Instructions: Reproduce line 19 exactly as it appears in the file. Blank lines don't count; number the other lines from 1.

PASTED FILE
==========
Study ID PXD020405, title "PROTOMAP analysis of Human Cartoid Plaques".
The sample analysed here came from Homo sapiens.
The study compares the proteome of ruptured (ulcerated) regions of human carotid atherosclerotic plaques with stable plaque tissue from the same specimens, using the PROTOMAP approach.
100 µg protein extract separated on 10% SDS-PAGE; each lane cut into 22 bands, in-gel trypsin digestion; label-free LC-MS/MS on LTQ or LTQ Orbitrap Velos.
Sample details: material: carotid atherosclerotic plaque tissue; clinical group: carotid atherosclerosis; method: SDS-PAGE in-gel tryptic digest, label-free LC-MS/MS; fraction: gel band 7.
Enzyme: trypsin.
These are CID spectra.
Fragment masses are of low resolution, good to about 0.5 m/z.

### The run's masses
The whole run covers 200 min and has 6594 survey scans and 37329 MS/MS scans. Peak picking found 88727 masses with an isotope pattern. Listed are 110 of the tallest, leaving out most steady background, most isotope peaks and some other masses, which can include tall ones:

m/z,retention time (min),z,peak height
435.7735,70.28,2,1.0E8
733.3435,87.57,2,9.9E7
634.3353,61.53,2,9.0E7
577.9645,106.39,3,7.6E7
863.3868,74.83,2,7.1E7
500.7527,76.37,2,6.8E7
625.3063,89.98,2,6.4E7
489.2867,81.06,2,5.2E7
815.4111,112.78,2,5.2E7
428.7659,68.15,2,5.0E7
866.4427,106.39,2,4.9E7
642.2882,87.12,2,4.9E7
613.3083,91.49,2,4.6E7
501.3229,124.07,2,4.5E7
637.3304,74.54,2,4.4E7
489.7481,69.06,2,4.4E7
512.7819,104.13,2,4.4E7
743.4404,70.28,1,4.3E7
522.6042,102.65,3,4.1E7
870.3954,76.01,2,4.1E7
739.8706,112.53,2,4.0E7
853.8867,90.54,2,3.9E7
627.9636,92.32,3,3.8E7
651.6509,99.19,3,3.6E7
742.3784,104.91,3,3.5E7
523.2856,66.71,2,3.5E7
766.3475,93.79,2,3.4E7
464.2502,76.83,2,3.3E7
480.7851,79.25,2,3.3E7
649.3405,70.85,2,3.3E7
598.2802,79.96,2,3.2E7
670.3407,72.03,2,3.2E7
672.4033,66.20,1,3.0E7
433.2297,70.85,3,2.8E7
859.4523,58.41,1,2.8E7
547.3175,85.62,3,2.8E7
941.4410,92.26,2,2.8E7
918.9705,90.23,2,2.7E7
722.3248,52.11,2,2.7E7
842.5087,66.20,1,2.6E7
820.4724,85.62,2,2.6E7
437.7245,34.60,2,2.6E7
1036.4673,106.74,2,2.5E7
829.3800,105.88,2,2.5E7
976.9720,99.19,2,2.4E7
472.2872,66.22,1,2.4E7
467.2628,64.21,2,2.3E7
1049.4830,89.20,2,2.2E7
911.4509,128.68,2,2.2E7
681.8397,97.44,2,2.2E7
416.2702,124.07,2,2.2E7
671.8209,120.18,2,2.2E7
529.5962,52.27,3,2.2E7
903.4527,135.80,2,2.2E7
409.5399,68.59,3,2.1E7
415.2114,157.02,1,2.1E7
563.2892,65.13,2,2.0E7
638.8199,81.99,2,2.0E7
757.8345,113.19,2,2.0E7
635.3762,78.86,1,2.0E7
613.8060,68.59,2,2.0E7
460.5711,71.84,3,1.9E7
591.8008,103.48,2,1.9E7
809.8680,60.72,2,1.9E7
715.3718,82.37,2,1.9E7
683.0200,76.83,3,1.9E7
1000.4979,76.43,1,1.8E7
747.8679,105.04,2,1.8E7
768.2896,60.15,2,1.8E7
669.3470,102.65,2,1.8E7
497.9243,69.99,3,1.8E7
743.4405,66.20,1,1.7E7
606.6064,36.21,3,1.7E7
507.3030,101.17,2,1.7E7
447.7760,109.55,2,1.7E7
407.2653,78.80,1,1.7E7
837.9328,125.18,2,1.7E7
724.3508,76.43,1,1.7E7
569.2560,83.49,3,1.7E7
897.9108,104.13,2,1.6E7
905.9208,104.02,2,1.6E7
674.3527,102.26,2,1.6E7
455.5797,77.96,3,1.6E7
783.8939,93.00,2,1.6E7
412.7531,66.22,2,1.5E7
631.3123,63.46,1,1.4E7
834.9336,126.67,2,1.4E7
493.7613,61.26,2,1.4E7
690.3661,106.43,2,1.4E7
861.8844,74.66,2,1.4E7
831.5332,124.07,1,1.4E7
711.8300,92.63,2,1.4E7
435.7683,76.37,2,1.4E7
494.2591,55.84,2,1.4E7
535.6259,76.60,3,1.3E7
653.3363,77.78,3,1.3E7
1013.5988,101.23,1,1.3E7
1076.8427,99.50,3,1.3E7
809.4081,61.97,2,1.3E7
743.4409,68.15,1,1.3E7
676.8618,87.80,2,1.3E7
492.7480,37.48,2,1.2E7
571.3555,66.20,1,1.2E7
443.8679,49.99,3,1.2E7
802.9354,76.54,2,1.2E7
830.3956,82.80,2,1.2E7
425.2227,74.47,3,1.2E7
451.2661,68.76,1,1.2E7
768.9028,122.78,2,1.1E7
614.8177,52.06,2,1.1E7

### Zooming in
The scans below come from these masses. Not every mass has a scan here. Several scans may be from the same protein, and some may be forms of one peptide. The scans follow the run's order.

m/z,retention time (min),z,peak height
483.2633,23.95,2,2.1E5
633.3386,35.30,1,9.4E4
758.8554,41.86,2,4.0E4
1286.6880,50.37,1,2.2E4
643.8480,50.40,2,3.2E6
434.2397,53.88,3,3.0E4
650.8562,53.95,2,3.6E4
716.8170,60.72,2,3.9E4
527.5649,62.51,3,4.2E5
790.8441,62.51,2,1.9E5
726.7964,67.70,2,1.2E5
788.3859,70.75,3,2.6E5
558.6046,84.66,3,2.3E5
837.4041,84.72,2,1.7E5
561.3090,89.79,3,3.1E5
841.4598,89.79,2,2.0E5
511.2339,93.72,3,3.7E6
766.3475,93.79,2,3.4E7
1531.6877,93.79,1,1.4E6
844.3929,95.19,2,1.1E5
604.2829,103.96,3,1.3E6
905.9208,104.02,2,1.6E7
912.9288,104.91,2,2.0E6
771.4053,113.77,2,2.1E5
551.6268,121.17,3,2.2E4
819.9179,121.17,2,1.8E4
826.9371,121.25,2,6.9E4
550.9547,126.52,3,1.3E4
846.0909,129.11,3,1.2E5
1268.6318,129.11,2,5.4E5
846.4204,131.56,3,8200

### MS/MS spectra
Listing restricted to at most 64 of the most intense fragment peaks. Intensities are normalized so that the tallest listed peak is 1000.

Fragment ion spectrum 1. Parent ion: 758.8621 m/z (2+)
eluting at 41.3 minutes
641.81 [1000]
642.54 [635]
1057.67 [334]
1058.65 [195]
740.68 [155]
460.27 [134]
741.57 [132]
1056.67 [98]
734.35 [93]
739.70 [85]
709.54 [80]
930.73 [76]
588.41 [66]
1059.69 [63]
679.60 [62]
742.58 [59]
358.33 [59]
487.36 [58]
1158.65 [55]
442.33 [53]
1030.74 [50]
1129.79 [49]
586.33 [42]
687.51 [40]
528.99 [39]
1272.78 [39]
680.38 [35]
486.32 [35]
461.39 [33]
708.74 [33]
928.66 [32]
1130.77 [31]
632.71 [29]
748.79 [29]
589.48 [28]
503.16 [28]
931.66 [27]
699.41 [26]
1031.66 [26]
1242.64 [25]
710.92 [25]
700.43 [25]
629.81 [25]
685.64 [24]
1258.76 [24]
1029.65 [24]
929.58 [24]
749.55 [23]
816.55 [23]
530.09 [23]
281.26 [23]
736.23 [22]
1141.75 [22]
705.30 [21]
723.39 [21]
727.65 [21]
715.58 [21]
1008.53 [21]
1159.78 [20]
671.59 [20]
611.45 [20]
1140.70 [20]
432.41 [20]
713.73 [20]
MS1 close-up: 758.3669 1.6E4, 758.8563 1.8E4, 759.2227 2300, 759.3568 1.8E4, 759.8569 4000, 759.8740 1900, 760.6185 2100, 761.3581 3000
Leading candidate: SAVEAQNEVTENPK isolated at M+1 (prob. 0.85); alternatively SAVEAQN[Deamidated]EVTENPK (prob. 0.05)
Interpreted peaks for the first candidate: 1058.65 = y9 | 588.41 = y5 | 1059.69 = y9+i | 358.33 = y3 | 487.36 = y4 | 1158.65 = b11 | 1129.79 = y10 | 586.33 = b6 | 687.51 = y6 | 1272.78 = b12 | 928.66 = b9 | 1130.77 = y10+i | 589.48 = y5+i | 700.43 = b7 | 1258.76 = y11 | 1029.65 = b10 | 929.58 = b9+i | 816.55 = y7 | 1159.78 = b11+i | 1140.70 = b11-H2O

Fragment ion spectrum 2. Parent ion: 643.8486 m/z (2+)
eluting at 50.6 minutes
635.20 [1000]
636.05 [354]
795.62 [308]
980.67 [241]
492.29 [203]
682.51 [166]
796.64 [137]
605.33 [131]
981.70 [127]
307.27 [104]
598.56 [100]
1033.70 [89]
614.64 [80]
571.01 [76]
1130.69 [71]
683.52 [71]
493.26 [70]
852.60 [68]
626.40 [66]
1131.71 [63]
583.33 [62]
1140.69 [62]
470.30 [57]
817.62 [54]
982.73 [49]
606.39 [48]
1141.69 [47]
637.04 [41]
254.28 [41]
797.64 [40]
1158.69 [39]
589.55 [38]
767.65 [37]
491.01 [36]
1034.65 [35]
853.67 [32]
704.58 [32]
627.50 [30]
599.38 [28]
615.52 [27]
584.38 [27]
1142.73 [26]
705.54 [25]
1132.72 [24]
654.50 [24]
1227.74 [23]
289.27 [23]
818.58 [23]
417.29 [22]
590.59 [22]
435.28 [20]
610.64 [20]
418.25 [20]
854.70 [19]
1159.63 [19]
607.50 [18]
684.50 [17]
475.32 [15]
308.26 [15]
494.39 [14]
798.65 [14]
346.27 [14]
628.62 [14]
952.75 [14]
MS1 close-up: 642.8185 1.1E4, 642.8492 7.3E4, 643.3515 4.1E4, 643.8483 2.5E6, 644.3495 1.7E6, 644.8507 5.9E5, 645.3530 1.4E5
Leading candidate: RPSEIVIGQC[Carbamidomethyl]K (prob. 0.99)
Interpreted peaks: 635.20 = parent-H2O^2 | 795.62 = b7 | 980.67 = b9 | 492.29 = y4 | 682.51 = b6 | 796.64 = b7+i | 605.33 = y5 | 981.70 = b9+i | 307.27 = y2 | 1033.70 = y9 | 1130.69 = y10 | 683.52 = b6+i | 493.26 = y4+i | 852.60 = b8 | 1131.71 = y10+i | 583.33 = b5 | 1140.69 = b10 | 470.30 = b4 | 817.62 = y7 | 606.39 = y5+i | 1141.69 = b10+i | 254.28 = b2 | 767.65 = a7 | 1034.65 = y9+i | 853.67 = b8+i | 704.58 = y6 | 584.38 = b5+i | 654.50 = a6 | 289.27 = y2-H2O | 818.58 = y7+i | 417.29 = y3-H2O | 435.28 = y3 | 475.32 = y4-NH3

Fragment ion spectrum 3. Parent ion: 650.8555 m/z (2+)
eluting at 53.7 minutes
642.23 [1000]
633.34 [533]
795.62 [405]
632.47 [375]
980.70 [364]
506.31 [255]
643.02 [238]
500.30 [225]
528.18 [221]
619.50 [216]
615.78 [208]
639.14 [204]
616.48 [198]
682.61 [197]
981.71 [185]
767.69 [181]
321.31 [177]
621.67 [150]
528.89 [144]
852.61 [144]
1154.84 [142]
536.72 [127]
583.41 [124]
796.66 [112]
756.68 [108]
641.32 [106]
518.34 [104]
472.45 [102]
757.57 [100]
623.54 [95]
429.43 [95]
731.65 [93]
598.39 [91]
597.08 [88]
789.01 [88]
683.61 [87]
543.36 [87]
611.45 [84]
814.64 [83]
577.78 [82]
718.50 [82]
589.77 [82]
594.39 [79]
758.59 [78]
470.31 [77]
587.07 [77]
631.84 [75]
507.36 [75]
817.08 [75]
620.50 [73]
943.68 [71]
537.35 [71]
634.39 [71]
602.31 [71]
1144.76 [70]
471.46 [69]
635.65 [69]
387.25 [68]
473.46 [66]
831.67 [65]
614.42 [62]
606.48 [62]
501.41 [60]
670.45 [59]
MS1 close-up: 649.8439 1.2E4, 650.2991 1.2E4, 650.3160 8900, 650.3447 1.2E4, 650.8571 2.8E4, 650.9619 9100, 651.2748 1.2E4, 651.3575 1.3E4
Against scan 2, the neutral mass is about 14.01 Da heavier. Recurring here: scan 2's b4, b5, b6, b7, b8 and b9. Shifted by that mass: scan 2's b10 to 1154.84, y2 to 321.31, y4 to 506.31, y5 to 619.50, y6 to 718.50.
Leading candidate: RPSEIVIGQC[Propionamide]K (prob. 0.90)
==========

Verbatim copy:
489.2867,81.06,2,5.2E7